CASINO JACK (2010)
Starring Kevin Spacey, Barry Pepper, Kelly Preston, Jon Lovitz, Rachelle LeFevre, Maury Chaykin, Yannick Bisson, Eric Schweig, Christian Campbell, Spencer Garrett and Graham Greene.
Screenplay by Norman Snider.
Directed by George Hickenlooper.
Distributed by ATO Pictures. 108 minutes. Rated R.
The scandals and crimes of the George W. Bush administration have made for fertile ground in the movies. Beyond the documentaries – of which there are many – or even the fictionalized parables such as Rendition, The Manchurian Candidate, etc. (let’s face it, most thrillers these days have a shadowy Halliburton-esque corporation in the background), we are now seeing serious dramatizations of actual historical events.
First there was Oliver Stone’s W, about the life of the former White House dweller. Then HBO made the wonderful black comedy Recount, looking at the questionable Florida vote count in the 2000 Bush-Gore election which handed the Presidency to Bush. Most recently Fair Game took an in-depth look at the Valerie Plame spy scandal. And that’s not even taking into account the films about the war in Iraq or the September 11th films.
Now comes Casino Jack, a surprisingly funny look at disgraced lobbyist Jack Abramoff – who essentially became the poster child for Republican excess and corruption.
Abramoff had just been the subject of a documentary – the similarly titled Casino Jack and the United States of Money by acclaimed documentarian Alex Gibney. It’s a fascinating story, full of greed, hubris, sex, money, mob connections and politics.
George Hickenlooper, the late writer-director of Casino Jack (who suddenly passed away at age 47 in October just as the promotion of this film was getting geared up) also got his start in documentaries – including the acclaimed show biz doc Hearts of Darkness – before changing over to feature films like Factory Girl and The Man from Elysian Fields.
However, Hickenlooper has decided not to go the dry, documentary route in telling this tale. Abramoff’s story is told as a quirky, arch comedy of errors and greed.
This comes from Hickenlooper’s personal interactions with the disgraced lobbyist in prison. The director quickly learned how his subject was able to gain such access and success in seducing the movers and shakers in government. Turns out that Abramoff, unlike the evil wraith he was portrayed as in the media, was actually an extremely charming and funny man.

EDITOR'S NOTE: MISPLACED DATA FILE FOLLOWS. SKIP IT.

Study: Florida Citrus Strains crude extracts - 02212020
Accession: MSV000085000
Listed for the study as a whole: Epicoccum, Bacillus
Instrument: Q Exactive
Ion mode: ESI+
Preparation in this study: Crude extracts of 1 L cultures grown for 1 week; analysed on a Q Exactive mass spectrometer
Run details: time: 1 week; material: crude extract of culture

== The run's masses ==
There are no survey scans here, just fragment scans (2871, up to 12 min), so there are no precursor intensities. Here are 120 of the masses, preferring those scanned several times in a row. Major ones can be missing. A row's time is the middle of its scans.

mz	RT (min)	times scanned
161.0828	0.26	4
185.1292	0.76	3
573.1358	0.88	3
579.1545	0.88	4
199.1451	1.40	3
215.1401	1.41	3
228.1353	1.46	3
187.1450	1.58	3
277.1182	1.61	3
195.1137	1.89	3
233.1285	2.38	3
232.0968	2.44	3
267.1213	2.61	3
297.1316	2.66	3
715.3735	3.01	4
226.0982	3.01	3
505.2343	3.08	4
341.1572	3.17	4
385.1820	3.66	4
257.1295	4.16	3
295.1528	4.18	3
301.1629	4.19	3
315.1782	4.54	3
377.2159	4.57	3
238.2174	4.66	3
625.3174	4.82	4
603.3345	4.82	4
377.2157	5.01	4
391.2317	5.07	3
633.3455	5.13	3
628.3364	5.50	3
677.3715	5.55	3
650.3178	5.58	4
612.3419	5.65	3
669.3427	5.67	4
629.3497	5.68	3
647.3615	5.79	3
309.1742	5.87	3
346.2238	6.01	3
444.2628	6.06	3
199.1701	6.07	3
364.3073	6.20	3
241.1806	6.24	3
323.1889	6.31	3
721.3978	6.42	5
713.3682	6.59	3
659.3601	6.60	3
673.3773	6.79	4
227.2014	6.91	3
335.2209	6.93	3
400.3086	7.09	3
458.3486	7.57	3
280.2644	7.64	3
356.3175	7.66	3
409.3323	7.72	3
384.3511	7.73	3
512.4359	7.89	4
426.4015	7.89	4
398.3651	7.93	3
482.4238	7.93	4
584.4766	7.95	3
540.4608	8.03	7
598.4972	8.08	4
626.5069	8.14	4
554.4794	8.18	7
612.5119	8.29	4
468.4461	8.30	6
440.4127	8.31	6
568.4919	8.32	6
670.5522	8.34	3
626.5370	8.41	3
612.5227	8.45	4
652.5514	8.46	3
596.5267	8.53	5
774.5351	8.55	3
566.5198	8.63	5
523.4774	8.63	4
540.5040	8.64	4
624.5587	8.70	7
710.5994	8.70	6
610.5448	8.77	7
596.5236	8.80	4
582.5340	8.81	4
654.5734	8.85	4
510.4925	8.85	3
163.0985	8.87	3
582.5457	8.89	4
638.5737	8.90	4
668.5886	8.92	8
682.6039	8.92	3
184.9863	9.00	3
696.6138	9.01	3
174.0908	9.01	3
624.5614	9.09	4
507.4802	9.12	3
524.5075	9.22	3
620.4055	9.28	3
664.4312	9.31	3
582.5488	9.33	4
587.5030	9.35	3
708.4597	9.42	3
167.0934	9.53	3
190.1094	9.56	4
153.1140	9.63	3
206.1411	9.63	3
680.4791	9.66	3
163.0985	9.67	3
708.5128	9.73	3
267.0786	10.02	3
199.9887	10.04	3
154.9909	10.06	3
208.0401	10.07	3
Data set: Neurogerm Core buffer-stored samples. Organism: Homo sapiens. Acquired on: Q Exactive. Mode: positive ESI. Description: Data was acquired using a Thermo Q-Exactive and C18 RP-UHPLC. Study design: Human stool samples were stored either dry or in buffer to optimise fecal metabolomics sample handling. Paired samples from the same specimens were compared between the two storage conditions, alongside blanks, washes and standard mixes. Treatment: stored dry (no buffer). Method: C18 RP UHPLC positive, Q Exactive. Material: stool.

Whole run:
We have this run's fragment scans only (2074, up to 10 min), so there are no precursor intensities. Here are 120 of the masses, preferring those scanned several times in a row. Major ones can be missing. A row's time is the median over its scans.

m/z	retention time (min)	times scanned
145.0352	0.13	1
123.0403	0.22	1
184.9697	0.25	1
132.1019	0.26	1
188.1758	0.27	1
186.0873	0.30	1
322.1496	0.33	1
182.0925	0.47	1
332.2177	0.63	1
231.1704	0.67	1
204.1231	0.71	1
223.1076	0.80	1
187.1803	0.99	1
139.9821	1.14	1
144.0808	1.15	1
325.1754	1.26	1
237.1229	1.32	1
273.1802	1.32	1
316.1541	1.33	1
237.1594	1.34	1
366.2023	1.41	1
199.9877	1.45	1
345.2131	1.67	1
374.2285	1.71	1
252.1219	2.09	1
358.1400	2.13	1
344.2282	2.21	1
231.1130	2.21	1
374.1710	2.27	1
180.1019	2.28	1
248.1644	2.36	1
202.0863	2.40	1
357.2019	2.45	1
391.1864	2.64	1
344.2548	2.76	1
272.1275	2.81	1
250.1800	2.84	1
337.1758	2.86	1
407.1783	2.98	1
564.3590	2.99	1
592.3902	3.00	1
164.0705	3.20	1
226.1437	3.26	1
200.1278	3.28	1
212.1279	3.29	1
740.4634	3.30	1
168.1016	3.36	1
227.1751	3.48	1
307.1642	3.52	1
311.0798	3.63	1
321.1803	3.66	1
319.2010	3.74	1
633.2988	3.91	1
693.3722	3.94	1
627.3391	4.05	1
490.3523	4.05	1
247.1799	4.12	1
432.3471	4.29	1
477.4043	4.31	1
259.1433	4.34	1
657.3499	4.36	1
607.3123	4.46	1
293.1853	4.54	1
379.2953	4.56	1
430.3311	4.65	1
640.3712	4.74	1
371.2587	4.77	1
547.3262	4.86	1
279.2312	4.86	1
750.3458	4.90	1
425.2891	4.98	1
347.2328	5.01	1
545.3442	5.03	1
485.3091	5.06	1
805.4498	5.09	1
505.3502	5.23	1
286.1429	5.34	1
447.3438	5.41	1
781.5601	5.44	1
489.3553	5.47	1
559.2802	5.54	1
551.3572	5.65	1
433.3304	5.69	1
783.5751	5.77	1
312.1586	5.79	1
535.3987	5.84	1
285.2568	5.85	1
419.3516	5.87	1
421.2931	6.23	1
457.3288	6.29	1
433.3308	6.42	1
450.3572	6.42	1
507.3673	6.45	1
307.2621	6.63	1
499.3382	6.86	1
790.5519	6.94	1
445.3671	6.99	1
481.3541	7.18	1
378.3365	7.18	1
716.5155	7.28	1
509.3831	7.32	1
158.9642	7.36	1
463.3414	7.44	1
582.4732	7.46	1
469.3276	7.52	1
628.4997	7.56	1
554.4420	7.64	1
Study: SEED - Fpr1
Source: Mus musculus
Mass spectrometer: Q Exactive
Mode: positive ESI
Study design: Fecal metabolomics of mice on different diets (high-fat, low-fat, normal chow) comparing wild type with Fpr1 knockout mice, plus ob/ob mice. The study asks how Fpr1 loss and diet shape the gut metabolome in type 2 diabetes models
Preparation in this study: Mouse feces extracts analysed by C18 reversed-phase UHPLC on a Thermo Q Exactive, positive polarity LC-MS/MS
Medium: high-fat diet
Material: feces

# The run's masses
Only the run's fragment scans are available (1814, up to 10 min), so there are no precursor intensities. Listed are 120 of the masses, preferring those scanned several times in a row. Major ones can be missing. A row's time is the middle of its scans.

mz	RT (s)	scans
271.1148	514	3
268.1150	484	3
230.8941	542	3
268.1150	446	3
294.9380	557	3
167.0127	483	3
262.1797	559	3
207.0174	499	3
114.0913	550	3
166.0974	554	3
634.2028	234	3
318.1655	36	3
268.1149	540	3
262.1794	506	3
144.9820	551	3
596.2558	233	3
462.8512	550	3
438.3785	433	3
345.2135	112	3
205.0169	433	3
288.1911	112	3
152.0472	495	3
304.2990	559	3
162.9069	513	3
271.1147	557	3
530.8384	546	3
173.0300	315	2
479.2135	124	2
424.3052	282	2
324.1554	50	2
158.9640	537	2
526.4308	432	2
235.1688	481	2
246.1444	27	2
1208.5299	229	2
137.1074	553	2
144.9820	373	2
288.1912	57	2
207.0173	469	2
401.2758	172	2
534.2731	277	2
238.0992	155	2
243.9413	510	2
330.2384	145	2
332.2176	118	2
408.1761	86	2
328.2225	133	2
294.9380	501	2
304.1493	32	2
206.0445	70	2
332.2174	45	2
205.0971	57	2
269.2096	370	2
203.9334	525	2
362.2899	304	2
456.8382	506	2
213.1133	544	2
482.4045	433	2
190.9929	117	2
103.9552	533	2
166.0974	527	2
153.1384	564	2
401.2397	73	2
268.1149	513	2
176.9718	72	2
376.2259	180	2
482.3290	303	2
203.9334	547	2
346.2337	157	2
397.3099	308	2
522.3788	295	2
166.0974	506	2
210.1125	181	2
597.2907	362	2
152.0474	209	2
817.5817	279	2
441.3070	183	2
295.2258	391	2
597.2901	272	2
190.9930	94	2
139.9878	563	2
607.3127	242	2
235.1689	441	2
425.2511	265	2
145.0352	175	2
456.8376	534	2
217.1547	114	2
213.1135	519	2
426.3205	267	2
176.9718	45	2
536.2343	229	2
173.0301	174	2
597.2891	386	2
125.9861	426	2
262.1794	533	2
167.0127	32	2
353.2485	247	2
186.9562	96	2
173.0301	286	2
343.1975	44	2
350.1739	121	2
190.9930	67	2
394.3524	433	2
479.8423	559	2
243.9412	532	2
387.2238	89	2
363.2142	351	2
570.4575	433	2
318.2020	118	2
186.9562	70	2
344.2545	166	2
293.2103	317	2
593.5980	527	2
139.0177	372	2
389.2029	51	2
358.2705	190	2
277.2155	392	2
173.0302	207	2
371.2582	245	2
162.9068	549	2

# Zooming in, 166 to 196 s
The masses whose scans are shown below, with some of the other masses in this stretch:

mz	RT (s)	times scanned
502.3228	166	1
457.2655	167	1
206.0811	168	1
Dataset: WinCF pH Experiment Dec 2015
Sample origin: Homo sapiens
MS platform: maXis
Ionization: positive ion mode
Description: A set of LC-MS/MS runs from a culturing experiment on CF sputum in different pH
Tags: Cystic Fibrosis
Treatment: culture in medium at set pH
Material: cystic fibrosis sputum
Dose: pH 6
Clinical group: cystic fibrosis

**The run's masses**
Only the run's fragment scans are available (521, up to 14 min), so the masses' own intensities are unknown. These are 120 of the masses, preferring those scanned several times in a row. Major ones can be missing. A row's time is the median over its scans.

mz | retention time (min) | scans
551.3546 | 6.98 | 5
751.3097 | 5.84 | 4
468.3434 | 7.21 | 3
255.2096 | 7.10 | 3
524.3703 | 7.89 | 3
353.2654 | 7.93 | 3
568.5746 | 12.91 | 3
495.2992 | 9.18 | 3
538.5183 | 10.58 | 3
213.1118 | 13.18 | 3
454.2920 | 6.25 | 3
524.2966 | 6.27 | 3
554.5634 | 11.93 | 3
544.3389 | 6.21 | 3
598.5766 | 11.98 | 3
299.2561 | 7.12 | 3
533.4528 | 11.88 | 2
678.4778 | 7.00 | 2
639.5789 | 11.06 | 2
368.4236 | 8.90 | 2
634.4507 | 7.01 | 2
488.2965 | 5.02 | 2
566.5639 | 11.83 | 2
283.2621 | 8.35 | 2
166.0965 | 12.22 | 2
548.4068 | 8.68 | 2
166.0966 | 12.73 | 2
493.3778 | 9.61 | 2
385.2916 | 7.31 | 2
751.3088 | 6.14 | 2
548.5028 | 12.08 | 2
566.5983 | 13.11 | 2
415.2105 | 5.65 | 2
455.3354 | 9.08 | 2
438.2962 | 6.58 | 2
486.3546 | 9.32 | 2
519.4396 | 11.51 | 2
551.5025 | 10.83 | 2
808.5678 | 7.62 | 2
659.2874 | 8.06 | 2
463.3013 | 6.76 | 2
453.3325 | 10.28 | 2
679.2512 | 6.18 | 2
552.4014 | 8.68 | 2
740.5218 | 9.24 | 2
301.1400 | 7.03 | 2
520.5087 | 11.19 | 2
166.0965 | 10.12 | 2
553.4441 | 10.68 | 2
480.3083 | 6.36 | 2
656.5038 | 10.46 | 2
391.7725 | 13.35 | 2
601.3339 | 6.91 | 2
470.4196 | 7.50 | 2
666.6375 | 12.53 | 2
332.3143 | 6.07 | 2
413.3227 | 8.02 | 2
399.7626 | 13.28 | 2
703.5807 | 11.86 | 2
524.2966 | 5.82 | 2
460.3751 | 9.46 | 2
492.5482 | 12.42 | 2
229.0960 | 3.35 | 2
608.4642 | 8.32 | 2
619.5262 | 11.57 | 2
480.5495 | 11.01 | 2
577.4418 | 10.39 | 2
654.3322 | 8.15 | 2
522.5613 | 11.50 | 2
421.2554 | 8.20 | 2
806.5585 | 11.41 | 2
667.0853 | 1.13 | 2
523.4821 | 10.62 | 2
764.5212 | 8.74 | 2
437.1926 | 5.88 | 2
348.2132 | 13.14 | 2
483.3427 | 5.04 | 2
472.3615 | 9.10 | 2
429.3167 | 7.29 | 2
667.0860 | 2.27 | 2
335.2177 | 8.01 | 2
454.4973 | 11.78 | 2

Hickenlooper realized that while he was rather appalled by Abramoff’s actions, he kind of liked the guy and his story – far from being a bunch of dull backroom deals it was actually an over-the-top, stranger-than-fiction tale of greed and hubris.
Therefore, Casino Jack tells the story in an offbeat way, telling a serious story in a somewhat comical way.
The film has a coup in casting Kevin Spacey as Abramoff (ironically, this is Spacey’s second movie about the Bush administration, he also starred in Recount). This kind of sly, charming scoundrel is just up Spacey’s alley and he nails the role, making Jack Abramoff both slimy and seductive in equal measure.
Casino Jack shows the dark side of the conservative revolution of the early 2000s, showing how money and power can corrupt a person without them completely realizing. Ethics were such a fluid concept for Abramoff that you never really know if he realizes what he is doing is wrong.
Abramoff almost seems to be doing the political equivalent of a Ponzi Scheme – gaining untold wealth and influence while doing very little to actually earn it. Most of his clients were Indian tribes, all of which he was ripping off blatantly.
In the meantime he was sharing cigars with the Tom DeLays and Karl Roves of the world. Interestingly, for a man who was one of the major faces of the Republican Party during the Bush 44 administration, Abramoff apparently felt serious disdain for Bush and to this day insists that Clinton was a much better President. However, Abramoff was embraced by the leadership – until he was caught and completely cut off.
Of course it was not all politics. There are also mob hits, gambling, gourmet food, beach lifeguards and violent assaults with ball point pens.
All of this stuff is so over the top that it would be unbelievable if it weren’t true. But it is true, and all the more fascinating for it.
Jay S. Jacobs
Copyright ©2010 PopEntertainment.com. All rights reserved. Posted: December 17, 2010.